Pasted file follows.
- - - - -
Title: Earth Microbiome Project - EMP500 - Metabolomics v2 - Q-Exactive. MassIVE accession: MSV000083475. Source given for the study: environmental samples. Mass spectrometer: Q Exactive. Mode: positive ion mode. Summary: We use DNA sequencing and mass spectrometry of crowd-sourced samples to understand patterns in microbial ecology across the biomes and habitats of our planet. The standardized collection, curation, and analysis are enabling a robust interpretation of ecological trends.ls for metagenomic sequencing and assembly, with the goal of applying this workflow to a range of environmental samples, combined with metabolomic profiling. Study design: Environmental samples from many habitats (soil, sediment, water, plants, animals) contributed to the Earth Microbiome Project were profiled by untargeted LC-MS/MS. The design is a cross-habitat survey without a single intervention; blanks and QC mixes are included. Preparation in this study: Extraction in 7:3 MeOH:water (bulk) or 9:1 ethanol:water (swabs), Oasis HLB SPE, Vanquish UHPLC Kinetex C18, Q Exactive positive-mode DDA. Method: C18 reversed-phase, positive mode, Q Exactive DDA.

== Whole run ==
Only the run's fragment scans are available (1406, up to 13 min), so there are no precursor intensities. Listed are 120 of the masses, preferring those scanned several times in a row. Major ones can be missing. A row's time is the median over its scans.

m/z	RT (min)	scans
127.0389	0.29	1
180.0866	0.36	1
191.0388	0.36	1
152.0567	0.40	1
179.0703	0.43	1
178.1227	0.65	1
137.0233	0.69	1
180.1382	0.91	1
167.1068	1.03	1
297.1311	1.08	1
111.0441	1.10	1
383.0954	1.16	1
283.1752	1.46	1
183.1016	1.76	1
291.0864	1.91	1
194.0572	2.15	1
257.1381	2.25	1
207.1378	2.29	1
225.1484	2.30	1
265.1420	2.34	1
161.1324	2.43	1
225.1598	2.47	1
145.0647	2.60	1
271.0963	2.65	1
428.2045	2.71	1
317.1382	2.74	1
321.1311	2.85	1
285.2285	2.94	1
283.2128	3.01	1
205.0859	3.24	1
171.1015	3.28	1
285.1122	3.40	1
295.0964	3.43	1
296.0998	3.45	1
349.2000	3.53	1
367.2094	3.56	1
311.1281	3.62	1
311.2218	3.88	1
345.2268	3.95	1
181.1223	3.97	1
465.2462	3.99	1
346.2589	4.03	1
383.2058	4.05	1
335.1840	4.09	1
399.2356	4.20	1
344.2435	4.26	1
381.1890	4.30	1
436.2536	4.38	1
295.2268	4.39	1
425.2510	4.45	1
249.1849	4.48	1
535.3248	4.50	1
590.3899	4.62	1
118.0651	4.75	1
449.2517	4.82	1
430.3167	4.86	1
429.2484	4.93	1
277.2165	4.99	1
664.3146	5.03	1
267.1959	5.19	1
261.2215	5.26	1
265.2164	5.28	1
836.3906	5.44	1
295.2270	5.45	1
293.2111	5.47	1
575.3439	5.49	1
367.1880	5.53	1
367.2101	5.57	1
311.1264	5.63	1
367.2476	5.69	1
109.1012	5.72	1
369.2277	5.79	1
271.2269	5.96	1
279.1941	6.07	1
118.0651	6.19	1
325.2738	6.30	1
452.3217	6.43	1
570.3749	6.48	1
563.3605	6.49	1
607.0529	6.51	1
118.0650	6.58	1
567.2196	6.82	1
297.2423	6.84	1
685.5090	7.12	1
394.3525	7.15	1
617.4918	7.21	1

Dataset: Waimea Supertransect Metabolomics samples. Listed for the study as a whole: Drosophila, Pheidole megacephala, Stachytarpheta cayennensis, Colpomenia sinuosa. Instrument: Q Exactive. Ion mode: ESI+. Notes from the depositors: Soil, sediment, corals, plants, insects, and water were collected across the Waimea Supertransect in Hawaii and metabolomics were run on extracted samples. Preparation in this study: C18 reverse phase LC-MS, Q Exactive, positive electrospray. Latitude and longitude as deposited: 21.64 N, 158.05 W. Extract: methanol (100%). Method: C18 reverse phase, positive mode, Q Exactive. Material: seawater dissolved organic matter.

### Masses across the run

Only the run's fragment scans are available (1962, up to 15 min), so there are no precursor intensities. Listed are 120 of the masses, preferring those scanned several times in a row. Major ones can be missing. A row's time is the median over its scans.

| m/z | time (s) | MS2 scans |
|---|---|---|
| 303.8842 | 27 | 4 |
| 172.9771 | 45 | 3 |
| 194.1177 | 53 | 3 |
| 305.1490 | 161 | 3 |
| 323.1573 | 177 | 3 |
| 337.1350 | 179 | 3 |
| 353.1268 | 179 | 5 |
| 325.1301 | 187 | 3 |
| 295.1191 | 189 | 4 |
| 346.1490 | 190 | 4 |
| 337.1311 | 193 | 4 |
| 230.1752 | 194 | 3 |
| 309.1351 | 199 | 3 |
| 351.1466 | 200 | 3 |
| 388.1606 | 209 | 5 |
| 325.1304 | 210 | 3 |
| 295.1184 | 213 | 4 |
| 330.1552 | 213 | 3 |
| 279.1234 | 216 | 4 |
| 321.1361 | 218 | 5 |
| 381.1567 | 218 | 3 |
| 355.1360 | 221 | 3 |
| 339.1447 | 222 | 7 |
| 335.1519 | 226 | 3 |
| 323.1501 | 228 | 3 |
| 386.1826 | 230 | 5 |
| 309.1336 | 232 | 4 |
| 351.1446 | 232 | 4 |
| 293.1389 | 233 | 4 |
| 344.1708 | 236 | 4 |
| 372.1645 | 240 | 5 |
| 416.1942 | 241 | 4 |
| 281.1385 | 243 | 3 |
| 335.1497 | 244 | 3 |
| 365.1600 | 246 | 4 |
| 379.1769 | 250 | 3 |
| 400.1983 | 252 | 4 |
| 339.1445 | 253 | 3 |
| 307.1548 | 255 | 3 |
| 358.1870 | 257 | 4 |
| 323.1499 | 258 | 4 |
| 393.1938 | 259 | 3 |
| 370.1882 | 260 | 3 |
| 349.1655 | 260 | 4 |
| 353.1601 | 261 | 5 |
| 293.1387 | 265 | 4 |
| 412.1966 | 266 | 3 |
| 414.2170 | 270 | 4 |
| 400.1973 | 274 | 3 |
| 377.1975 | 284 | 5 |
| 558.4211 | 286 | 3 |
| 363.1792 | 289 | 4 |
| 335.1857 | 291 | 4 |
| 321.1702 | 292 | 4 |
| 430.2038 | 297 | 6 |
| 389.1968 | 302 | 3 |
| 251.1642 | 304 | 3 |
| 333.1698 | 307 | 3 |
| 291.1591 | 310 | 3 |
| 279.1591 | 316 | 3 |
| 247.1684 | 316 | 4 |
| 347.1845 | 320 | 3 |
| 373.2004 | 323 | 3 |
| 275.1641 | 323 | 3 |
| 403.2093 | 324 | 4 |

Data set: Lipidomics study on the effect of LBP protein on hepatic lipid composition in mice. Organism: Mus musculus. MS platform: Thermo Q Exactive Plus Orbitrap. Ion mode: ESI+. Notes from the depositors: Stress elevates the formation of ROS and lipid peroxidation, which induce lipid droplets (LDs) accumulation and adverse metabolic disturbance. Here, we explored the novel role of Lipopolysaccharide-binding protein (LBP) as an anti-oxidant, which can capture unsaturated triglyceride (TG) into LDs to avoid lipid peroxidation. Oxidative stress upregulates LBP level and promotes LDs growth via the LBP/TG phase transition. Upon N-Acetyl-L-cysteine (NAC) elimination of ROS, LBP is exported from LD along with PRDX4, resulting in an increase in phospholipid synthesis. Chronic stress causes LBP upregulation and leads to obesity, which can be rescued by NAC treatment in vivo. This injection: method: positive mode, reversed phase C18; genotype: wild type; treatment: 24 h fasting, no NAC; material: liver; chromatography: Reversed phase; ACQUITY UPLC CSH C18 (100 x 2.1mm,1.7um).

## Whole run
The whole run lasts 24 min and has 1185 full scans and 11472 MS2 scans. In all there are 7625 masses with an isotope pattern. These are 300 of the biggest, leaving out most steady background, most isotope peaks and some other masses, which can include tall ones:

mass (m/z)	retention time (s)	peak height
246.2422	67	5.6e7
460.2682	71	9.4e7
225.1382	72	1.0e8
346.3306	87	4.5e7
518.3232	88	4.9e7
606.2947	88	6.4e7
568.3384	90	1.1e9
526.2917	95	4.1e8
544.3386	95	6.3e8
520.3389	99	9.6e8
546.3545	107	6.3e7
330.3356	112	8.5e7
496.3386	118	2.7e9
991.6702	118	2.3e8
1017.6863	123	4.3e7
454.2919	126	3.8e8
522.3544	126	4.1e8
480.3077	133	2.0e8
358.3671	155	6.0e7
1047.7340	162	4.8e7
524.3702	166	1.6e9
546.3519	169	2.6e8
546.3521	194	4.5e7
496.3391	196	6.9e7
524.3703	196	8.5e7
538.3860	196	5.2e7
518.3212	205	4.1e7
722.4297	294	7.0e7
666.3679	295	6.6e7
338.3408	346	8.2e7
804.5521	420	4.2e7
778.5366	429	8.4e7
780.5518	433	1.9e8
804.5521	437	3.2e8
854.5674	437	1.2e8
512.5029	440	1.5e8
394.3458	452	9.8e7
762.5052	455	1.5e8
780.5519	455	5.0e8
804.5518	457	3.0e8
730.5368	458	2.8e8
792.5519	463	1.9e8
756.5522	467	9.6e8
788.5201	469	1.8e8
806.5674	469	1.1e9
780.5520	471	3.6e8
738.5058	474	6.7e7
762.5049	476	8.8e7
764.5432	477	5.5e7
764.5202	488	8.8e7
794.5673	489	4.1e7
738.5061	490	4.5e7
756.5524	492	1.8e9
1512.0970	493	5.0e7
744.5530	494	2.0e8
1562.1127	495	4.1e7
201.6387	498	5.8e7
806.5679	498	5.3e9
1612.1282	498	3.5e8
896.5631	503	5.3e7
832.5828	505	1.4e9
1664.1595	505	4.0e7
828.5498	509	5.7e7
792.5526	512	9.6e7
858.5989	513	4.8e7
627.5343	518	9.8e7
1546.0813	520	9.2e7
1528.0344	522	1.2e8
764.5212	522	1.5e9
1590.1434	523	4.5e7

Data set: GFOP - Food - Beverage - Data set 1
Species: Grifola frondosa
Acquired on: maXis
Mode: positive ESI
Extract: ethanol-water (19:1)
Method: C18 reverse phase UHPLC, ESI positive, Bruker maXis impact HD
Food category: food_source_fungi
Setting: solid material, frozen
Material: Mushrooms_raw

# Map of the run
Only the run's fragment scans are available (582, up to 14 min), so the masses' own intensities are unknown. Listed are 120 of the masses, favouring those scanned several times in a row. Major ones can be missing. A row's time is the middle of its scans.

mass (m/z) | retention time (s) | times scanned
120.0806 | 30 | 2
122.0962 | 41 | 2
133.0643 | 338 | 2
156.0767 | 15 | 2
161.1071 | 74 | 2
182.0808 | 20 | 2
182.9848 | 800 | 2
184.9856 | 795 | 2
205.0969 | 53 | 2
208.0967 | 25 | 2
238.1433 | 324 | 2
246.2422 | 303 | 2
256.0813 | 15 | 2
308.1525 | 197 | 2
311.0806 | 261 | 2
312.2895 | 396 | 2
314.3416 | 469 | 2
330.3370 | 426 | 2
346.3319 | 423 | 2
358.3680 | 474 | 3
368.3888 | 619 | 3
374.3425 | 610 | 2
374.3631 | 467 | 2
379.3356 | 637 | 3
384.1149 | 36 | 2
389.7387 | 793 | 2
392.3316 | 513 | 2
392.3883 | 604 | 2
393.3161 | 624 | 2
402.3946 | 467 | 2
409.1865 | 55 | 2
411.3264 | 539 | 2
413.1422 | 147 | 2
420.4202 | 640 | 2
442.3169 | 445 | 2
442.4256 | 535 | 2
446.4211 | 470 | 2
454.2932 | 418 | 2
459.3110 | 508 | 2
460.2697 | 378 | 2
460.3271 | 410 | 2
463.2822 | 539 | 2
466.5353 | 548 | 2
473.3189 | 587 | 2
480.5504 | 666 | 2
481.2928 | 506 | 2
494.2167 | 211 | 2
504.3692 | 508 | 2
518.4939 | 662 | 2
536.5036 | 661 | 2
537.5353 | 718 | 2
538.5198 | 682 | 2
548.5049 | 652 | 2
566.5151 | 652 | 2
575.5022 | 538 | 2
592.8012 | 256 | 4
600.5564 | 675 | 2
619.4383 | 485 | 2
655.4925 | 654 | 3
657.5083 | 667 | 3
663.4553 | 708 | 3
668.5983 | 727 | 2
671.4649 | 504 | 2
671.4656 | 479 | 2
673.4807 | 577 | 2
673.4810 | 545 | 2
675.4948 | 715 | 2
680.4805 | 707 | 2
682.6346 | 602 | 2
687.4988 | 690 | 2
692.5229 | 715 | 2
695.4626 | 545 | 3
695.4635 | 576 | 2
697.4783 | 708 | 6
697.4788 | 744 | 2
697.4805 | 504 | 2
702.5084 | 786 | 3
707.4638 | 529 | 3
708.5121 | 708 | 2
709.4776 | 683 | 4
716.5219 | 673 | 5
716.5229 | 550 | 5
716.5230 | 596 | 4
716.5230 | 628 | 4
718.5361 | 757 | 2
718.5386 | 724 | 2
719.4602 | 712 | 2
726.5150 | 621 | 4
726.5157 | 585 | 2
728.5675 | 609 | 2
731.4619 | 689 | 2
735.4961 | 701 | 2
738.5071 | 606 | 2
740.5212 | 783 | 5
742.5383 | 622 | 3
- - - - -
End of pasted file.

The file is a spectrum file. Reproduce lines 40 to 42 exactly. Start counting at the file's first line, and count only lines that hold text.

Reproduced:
367.2094	3.56	1
311.1281	3.62	1
311.2218	3.88	1